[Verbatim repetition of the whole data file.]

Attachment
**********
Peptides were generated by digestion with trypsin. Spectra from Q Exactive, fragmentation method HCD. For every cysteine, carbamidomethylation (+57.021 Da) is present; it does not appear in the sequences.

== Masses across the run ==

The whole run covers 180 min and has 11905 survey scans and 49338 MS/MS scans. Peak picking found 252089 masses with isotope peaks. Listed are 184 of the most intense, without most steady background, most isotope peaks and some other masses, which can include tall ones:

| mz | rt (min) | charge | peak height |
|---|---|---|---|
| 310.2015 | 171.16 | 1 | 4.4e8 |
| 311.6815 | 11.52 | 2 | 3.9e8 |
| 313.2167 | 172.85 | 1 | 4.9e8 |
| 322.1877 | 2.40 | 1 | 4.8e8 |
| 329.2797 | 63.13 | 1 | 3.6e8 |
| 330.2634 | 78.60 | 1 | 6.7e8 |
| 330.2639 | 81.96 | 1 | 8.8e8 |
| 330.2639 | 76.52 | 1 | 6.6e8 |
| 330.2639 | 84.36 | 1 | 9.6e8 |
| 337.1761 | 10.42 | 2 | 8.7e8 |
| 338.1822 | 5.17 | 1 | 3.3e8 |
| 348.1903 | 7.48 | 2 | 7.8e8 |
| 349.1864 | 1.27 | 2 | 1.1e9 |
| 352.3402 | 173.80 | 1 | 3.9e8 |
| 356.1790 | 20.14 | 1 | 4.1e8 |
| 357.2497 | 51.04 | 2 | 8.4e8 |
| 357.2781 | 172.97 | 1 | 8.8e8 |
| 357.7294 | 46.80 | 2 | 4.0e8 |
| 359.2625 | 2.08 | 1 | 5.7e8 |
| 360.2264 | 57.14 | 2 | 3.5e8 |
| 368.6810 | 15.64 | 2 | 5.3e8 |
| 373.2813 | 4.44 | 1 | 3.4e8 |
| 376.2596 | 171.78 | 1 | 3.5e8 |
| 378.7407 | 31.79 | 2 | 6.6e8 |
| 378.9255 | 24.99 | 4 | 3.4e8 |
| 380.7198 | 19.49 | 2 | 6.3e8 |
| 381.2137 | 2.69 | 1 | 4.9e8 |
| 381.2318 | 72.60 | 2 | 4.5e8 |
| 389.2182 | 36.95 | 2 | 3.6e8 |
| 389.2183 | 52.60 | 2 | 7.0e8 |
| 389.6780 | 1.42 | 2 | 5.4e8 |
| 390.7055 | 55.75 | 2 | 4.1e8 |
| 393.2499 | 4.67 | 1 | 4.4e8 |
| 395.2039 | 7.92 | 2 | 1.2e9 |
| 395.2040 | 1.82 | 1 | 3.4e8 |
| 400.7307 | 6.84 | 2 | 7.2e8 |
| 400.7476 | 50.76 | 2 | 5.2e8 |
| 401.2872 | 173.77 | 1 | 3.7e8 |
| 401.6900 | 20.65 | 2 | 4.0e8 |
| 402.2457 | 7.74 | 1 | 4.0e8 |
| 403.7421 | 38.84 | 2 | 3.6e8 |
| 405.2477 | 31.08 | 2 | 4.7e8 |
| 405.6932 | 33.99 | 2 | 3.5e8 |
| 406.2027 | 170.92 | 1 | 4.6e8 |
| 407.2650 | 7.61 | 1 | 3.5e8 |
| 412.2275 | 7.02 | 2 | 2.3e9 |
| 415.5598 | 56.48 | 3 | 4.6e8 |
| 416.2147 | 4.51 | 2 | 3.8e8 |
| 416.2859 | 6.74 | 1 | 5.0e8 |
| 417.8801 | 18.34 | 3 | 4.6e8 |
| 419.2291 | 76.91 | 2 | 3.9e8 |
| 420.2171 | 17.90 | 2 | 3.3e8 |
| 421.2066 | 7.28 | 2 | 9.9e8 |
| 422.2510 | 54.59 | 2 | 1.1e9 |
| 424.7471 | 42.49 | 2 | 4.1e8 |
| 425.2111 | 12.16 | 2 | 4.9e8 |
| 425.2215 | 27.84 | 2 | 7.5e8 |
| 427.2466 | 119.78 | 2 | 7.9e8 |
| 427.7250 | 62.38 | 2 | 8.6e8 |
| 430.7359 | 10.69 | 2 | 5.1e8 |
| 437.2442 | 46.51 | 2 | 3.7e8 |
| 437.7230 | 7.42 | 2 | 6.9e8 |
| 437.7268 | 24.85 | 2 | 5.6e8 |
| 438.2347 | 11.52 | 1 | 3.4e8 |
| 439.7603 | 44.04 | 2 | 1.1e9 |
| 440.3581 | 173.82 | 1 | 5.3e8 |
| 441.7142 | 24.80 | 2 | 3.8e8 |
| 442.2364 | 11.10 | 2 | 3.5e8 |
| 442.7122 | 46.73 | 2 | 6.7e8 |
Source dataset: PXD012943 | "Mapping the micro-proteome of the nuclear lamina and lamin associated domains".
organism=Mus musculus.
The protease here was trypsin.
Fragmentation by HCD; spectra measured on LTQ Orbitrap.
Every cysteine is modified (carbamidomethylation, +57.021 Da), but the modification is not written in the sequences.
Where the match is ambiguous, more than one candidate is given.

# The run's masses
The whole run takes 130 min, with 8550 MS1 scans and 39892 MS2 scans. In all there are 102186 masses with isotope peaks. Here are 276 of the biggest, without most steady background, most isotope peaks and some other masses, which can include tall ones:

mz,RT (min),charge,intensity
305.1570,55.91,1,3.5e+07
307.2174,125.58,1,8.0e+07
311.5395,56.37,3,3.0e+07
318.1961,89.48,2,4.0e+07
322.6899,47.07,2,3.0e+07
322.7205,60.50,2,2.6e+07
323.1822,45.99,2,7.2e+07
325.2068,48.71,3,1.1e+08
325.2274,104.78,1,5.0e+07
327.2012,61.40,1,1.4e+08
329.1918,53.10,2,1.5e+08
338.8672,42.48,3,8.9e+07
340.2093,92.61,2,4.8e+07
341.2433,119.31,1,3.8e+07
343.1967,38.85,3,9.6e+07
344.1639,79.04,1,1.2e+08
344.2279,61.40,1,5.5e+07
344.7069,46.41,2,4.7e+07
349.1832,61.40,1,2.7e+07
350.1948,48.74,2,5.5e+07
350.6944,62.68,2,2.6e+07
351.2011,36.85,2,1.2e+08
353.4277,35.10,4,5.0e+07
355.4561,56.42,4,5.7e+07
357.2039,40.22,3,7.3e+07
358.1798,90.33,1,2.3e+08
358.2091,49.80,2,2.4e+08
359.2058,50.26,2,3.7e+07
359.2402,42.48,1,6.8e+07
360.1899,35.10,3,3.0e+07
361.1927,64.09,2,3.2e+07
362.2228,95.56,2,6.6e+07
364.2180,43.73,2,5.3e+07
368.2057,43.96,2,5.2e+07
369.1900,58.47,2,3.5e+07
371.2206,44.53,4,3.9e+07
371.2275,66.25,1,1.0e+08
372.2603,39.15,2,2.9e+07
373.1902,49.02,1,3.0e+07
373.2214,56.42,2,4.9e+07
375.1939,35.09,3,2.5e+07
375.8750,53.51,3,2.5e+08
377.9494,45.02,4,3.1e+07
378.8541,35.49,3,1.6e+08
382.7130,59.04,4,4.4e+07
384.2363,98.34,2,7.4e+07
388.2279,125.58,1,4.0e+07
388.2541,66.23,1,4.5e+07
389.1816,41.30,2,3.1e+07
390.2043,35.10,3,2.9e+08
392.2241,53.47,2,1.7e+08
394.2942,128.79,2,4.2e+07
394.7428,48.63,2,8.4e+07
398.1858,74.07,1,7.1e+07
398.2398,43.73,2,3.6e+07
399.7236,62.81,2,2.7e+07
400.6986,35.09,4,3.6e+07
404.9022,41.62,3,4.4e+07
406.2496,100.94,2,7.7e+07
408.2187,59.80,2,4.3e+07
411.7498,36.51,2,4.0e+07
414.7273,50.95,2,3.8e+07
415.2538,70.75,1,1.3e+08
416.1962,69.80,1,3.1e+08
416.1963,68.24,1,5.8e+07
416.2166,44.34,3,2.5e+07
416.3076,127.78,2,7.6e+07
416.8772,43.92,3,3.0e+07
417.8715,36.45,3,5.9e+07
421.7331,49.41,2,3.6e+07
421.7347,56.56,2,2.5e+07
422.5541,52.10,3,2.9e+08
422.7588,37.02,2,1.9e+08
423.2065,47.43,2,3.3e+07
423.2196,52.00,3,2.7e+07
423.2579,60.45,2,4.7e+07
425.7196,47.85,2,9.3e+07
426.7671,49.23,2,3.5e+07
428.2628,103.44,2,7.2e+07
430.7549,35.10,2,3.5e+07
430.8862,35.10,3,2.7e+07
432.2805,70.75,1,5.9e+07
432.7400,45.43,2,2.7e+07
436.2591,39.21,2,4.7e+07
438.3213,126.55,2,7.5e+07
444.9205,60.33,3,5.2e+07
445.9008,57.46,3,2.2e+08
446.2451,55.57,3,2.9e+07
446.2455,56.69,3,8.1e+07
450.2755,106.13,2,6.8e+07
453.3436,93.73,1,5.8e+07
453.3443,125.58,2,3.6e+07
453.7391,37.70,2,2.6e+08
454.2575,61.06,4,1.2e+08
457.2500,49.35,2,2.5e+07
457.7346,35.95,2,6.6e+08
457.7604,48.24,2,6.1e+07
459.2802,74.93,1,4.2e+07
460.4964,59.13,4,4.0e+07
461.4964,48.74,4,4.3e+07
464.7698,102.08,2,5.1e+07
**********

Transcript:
Peptides were generated by digestion with trypsin. Spectra from Q Exactive, fragmentation method HCD. For every cysteine, carbamidomethylation (+57.021 Da) is present; it does not appear in the sequences.

== Masses across the run ==

The whole run covers 180 min and has 11905 survey scans and 49338 MS/MS scans. Peak picking found 252089 masses with isotope peaks. Listed are 184 of the most intense, without most steady background, most isotope peaks and some other masses, which can include tall ones:

| mz | rt (min) | charge | peak height |
|---|---|---|---|
| 310.2015 | 171.16 | 1 | 4.4e8 |
| 311.6815 | 11.52 | 2 | 3.9e8 |
| 313.2167 | 172.85 | 1 | 4.9e8 |
| 322.1877 | 2.40 | 1 | 4.8e8 |
| 329.2797 | 63.13 | 1 | 3.6e8 |
| 330.2634 | 78.60 | 1 | 6.7e8 |
| 330.2639 | 81.96 | 1 | 8.8e8 |
| 330.2639 | 76.52 | 1 | 6.6e8 |
| 330.2639 | 84.36 | 1 | 9.6e8 |
| 337.1761 | 10.42 | 2 | 8.7e8 |
| 338.1822 | 5.17 | 1 | 3.3e8 |
| 348.1903 | 7.48 | 2 | 7.8e8 |
| 349.1864 | 1.27 | 2 | 1.1e9 |
| 352.3402 | 173.80 | 1 | 3.9e8 |
| 356.1790 | 20.14 | 1 | 4.1e8 |
| 357.2497 | 51.04 | 2 | 8.4e8 |
| 357.2781 | 172.97 | 1 | 8.8e8 |
| 357.7294 | 46.80 | 2 | 4.0e8 |
| 359.2625 | 2.08 | 1 | 5.7e8 |
| 360.2264 | 57.14 | 2 | 3.5e8 |
| 368.6810 | 15.64 | 2 | 5.3e8 |
| 373.2813 | 4.44 | 1 | 3.4e8 |
| 376.2596 | 171.78 | 1 | 3.5e8 |
| 378.7407 | 31.79 | 2 | 6.6e8 |
| 378.9255 | 24.99 | 4 | 3.4e8 |
| 380.7198 | 19.49 | 2 | 6.3e8 |
| 381.2137 | 2.69 | 1 | 4.9e8 |
| 381.2318 | 72.60 | 2 | 4.5e8 |
| 389.2182 | 36.95 | 2 | 3.6e8 |
| 389.2183 | 52.60 | 2 | 7.0e8 |
| 389.6780 | 1.42 | 2 | 5.4e8 |
| 390.7055 | 55.75 | 2 | 4.1e8 |
| 393.2499 | 4.67 | 1 | 4.4e8 |
| 395.2039 | 7.92 | 2 | 1.2e9 |
| 395.2040 | 1.82 | 1 | 3.4e8 |
| 400.7307 | 6.84 | 2 | 7.2e8 |
| 400.7476 | 50.76 | 2 | 5.2e8 |
| 401.2872 | 173.77 | 1 | 3.7e8 |
| 401.6900 | 20.65 | 2 | 4.0e8 |
| 402.2457 | 7.74 | 1 | 4.0e8 |
| 403.7421 | 38.84 | 2 | 3.6e8 |
| 405.2477 | 31.08 | 2 | 4.7e8 |
| 405.6932 | 33.99 | 2 | 3.5e8 |
| 406.2027 | 170.92 | 1 | 4.6e8 |
| 407.2650 | 7.61 | 1 | 3.5e8 |
| 412.2275 | 7.02 | 2 | 2.3e9 |
| 415.5598 | 56.48 | 3 | 4.6e8 |
| 416.2147 | 4.51 | 2 | 3.8e8 |
| 416.2859 | 6.74 | 1 | 5.0e8 |
| 417.8801 | 18.34 | 3 | 4.6e8 |
| 419.2291 | 76.91 | 2 | 3.9e8 |
| 420.2171 | 17.90 | 2 | 3.3e8 |
| 421.2066 | 7.28 | 2 | 9.9e8 |
| 422.2510 | 54.59 | 2 | 1.1e9 |
| 424.7471 | 42.49 | 2 | 4.1e8 |
| 425.2111 | 12.16 | 2 | 4.9e8 |
| 425.2215 | 27.84 | 2 | 7.5e8 |
| 427.2466 | 119.78 | 2 | 7.9e8 |
| 427.7250 | 62.38 | 2 | 8.6e8 |
| 430.7359 | 10.69 | 2 | 5.1e8 |
| 437.2442 | 46.51 | 2 | 3.7e8 |
| 437.7230 | 7.42 | 2 | 6.9e8 |
| 437.7268 | 24.85 | 2 | 5.6e8 |
| 438.2347 | 11.52 | 1 | 3.4e8 |
| 439.7603 | 44.04 | 2 | 1.1e9 |
| 440.3581 | 173.82 | 1 | 5.3e8 |
| 441.7142 | 24.80 | 2 | 3.8e8 |
| 442.2364 | 11.10 | 2 | 3.5e8 |
| 442.7122 | 46.73 | 2 | 6.7e8 |
Source dataset: PXD012943 | "Mapping the micro-proteome of the nuclear lamina and lamin associated domains".
organism=Mus musculus.
The protease here was trypsin.
Fragmentation by HCD; spectra measured on LTQ Orbitrap.
Every cysteine is modified (carbamidomethylation, +57.021 Da), but the modification is not written in the sequences.
Where the match is ambiguous, more than one candidate is given.

# The run's masses
The whole run takes 130 min, with 8550 MS1 scans and 39892 MS2 scans. In all there are 102186 masses with isotope peaks. Here are 276 of the biggest, without most steady background, most isotope peaks and some other masses, which can include tall ones:

mz,RT (min),charge,intensity
305.1570,55.91,1,3.5e+07
307.2174,125.58,1,8.0e+07
311.5395,56.37,3,3.0e+07
318.1961,89.48,2,4.0e+07
322.6899,47.07,2,3.0e+07
322.7205,60.50,2,2.6e+07
323.1822,45.99,2,7.2e+07
325.2068,48.71,3,1.1e+08
325.2274,104.78,1,5.0e+07
327.2012,61.40,1,1.4e+08
329.1918,53.10,2,1.5e+08
338.8672,42.48,3,8.9e+07
340.2093,92.61,2,4.8e+07
341.2433,119.31,1,3.8e+07
343.1967,38.85,3,9.6e+07
344.1639,79.04,1,1.2e+08
344.2279,61.40,1,5.5e+07
344.7069,46.41,2,4.7e+07
349.1832,61.40,1,2.7e+07
350.1948,48.74,2,5.5e+07
350.6944,62.68,2,2.6e+07
351.2011,36.85,2,1.2e+08
353.4277,35.10,4,5.0e+07
355.4561,56.42,4,5.7e+07
357.2039,40.22,3,7.3e+07
358.1798,90.33,1,2.3e+08
358.2091,49.80,2,2.4e+08
359.2058,50.26,2,3.7e+07
359.2402,42.48,1,6.8e+07
360.1899,35.10,3,3.0e+07
361.1927,64.09,2,3.2e+07
362.2228,95.56,2,6.6e+07
364.2180,43.73,2,5.3e+07
368.2057,43.96,2,5.2e+07
369.1900,58.47,2,3.5e+07
371.2206,44.53,4,3.9e+07
371.2275,66.25,1,1.0e+08
372.2603,39.15,2,2.9e+07
373.1902,49.02,1,3.0e+07
373.2214,56.42,2,4.9e+07
375.1939,35.09,3,2.5e+07
375.8750,53.51,3,2.5e+08
377.9494,45.02,4,3.1e+07
378.8541,35.49,3,1.6e+08
382.7130,59.04,4,4.4e+07
384.2363,98.34,2,7.4e+07
388.2279,125.58,1,4.0e+07
388.2541,66.23,1,4.5e+07
389.1816,41.30,2,3.1e+07
390.2043,35.10,3,2.9e+08
392.2241,53.47,2,1.7e+08
394.2942,128.79,2,4.2e+07
394.7428,48.63,2,8.4e+07
398.1858,74.07,1,7.1e+07
398.2398,43.73,2,3.6e+07
399.7236,62.81,2,2.7e+07
400.6986,35.09,4,3.6e+07
404.9022,41.62,3,4.4e+07
406.2496,100.94,2,7.7e+07
408.2187,59.80,2,4.3e+07
411.7498,36.51,2,4.0e+07
414.7273,50.95,2,3.8e+07
415.2538,70.75,1,1.3e+08
416.1962,69.80,1,3.1e+08
416.1963,68.24,1,5.8e+07
416.2166,44.34,3,2.5e+07
416.3076,127.78,2,7.6e+07
416.8772,43.92,3,3.0e+07
417.8715,36.45,3,5.9e+07
421.7331,49.41,2,3.6e+07
421.7347,56.56,2,2.5e+07
422.5541,52.10,3,2.9e+08
422.7588,37.02,2,1.9e+08
423.2065,47.43,2,3.3e+07
423.2196,52.00,3,2.7e+07
423.2579,60.45,2,4.7e+07
425.7196,47.85,2,9.3e+07
426.7671,49.23,2,3.5e+07
428.2628,103.44,2,7.2e+07
430.7549,35.10,2,3.5e+07
430.8862,35.10,3,2.7e+07
432.2805,70.75,1,5.9e+07
432.7400,45.43,2,2.7e+07
436.2591,39.21,2,4.7e+07
438.3213,126.55,2,7.5e+07
444.9205,60.33,3,5.2e+07
445.9008,57.46,3,2.2e+08
446.2451,55.57,3,2.9e+07
446.2455,56.69,3,8.1e+07
450.2755,106.13,2,6.8e+07
453.3436,93.73,1,5.8e+07
453.3443,125.58,2,3.6e+07
453.7391,37.70,2,2.6e+08
454.2575,61.06,4,1.2e+08
457.2500,49.35,2,2.5e+07
457.7346,35.95,2,6.6e+08
457.7604,48.24,2,6.1e+07
459.2802,74.93,1,4.2e+07
460.4964,59.13,4,4.0e+07
461.4964,48.74,4,4.3e+07
464.7698,102.08,2,5.1e+07